An (Admittedly Dumb) Theory About When to Read a Book

16 Mar

OK, now you make think this is really dumb (it is), but it’s something that we’ve practiced in our own lives, even if only on one book.

A few summers back we needed a book to read. We decided upon “Light in August”, by William Faulkner. We felt it was most appropriate to read the novel in the hours of daylight during the course of that hot, eponymous month, so that’s what we did. (In the interest of full disclosure, we cheated – we missed reading it for a few days and actually finished the book on September 2nd.)

Now is the time to read it!

Now is the time to read it!

Since we’re now smack dab in the middle of March, we’re thinking of tackling “Middlemarch” by George Eliot. True, the title refers not to the middle of a month, but to the name of a fictional town. Nonetheless, we feel that this is the time to read this famous work. This got us to thinking of when to read other novels:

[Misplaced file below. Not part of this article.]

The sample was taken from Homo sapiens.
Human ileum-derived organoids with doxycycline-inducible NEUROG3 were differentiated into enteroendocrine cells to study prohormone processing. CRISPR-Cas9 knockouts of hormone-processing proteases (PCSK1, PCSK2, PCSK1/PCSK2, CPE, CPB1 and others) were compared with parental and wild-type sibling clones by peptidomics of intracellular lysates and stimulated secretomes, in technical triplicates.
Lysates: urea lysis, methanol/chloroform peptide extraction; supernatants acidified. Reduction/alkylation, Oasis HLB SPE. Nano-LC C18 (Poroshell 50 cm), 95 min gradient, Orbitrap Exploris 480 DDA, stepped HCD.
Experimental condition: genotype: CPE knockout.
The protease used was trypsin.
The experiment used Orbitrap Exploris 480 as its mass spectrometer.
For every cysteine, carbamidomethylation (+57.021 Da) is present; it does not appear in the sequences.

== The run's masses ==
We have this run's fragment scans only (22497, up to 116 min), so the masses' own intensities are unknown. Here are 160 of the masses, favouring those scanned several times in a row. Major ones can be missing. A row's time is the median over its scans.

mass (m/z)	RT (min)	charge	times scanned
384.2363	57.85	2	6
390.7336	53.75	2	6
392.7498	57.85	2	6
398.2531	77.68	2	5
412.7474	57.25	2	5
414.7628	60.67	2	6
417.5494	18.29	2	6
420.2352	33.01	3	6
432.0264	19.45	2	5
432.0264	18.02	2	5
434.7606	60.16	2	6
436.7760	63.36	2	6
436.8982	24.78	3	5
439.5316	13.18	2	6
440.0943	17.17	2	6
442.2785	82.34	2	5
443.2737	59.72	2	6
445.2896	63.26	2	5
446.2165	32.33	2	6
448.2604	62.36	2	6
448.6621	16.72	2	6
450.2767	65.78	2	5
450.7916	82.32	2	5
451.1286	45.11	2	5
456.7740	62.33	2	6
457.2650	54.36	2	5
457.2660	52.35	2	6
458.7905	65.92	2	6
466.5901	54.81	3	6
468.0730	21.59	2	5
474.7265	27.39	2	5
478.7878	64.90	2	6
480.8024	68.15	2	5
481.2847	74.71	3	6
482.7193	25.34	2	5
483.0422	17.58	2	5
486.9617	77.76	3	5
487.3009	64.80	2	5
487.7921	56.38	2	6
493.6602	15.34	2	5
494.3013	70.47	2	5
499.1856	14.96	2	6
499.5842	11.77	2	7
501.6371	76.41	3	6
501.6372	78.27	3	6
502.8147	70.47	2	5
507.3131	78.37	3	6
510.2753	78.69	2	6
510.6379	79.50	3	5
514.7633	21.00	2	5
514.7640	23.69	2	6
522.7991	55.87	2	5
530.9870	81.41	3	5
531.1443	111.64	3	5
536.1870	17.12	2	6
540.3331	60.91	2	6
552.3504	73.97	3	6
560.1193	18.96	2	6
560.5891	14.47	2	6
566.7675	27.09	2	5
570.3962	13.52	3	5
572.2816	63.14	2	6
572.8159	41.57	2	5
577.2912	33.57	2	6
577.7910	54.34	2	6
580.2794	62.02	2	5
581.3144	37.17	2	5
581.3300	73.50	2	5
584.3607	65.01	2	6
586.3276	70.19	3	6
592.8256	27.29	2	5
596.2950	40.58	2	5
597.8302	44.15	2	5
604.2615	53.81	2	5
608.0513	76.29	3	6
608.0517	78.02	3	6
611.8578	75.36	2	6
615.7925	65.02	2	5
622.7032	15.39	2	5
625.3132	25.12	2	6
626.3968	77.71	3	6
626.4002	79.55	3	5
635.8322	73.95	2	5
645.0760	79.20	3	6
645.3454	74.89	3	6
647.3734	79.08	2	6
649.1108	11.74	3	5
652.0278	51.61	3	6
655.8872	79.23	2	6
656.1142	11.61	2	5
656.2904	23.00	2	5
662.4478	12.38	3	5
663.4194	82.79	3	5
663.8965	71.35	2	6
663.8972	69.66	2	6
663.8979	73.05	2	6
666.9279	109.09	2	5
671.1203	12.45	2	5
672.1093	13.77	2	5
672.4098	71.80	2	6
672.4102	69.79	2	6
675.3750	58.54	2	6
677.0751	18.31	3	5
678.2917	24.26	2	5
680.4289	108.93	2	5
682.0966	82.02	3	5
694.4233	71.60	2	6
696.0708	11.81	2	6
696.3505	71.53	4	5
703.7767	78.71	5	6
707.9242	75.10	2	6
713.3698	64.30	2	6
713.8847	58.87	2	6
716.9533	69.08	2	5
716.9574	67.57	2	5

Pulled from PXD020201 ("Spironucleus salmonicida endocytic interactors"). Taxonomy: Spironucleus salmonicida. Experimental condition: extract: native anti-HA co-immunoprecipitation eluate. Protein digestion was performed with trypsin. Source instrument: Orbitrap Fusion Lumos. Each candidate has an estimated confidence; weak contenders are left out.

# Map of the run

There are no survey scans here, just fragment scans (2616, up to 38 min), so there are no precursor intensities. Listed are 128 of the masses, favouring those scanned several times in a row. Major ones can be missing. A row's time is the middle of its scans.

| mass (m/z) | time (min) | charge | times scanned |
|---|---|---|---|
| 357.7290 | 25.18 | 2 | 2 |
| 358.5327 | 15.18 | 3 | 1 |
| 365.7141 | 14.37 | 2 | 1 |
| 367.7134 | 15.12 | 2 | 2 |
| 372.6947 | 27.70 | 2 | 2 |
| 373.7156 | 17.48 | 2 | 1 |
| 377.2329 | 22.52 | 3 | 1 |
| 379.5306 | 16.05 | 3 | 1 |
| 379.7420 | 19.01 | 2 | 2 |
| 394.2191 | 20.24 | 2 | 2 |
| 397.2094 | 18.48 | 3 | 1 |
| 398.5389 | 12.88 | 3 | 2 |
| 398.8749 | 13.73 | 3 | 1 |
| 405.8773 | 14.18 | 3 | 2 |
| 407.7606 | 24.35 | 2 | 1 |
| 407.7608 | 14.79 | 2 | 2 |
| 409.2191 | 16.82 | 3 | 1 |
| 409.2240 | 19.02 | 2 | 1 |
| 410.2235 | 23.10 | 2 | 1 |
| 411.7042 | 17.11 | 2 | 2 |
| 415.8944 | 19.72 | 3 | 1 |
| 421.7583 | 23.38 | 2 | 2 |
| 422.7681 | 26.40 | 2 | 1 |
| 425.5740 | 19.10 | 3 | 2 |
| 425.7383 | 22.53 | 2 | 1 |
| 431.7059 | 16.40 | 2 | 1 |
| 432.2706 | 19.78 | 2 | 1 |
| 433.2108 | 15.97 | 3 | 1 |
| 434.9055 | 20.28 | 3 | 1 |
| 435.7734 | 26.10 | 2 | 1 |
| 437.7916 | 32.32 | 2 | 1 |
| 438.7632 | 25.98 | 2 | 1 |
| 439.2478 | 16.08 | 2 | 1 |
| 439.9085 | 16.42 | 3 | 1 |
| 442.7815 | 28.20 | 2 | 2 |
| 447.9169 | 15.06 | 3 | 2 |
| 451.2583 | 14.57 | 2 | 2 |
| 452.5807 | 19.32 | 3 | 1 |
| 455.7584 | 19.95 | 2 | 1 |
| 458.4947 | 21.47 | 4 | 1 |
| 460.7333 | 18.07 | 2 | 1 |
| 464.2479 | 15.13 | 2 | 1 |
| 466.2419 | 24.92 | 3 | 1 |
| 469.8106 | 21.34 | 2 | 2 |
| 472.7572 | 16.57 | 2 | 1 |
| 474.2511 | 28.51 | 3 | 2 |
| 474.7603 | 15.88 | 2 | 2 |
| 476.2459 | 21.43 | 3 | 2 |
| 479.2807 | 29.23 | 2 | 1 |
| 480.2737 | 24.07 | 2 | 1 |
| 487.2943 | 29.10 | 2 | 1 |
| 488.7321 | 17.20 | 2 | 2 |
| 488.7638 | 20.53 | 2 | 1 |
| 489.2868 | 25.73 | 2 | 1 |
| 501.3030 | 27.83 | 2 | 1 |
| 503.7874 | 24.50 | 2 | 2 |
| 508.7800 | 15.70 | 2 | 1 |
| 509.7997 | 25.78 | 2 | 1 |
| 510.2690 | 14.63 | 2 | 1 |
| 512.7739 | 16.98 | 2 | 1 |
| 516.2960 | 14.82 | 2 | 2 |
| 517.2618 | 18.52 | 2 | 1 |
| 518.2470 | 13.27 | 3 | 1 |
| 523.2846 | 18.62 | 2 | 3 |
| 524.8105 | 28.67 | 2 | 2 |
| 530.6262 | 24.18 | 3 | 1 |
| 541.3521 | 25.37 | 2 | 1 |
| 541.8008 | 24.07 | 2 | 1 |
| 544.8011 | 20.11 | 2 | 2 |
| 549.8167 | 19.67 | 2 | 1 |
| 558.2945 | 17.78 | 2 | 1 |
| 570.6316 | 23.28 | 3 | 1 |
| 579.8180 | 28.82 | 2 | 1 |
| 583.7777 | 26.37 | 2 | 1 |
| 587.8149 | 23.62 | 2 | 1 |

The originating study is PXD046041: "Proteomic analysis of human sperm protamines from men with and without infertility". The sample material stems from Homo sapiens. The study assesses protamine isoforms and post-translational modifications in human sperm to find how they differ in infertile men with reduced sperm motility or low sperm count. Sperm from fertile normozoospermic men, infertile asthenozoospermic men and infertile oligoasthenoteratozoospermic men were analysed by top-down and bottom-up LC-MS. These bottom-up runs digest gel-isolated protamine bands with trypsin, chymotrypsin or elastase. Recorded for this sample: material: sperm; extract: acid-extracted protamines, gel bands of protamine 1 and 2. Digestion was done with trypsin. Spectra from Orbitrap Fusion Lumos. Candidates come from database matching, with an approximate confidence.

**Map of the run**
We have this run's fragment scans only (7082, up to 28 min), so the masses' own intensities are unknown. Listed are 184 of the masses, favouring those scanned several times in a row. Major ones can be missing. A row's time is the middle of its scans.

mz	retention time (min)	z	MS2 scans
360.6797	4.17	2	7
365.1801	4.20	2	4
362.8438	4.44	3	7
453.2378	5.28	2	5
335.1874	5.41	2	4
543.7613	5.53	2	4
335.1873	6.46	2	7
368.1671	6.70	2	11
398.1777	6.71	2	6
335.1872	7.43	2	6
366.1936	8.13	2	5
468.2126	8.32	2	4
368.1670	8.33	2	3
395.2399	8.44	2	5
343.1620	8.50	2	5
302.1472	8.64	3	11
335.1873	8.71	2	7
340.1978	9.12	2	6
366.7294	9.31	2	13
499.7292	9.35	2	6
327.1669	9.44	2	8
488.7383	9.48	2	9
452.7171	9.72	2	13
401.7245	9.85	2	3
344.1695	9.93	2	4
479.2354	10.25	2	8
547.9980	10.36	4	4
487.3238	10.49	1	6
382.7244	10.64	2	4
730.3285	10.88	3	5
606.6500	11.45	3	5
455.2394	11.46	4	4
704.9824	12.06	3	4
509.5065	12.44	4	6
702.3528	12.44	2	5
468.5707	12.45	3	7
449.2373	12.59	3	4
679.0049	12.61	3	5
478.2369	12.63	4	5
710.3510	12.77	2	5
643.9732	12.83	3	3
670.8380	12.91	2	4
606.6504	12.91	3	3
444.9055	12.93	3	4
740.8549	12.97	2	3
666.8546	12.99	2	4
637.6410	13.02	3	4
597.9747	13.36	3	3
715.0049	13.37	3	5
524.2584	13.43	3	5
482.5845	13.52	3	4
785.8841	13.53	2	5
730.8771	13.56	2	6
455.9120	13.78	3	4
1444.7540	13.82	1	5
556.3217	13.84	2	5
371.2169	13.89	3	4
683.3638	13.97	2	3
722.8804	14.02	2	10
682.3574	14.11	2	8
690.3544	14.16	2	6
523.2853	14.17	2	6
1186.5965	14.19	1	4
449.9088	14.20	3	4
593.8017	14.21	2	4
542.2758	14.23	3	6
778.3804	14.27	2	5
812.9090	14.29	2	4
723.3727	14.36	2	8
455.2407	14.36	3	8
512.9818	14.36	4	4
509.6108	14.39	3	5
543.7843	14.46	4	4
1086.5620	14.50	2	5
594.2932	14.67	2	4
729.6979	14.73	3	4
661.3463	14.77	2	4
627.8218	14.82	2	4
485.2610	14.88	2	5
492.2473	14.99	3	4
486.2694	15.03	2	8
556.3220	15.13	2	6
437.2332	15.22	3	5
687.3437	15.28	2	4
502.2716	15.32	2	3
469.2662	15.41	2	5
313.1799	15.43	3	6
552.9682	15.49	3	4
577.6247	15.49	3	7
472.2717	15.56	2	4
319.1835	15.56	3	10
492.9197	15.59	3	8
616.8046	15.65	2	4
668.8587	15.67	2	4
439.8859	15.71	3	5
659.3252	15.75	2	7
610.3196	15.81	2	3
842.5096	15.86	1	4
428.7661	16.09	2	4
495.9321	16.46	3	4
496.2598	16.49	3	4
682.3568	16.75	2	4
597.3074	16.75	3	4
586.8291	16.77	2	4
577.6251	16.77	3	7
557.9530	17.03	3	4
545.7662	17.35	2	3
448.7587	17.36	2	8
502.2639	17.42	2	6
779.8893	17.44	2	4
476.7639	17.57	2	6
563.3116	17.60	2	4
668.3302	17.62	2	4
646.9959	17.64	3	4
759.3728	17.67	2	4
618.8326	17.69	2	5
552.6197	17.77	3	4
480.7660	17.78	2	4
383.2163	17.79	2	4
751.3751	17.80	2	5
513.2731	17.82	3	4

“April Morning” by Howard Fast – Read this before noon during mornings in April.
“Seven Days in May” by Fletcher Knebel – Pick a week in May, and read it then.
“The Autumn of the Patriarch” by Gabriel Garcia Marquez – You’ve got the whole Fall to read this one.
“As I Lay Dying” by William Faulkner – No cheating! Don’t read this until you’re on your death bed. You may protest that reading a novel may not be the first and foremost thing on your mind when that (God forbid) time comes, but if you really want to be consistent, that’s the time to read this one.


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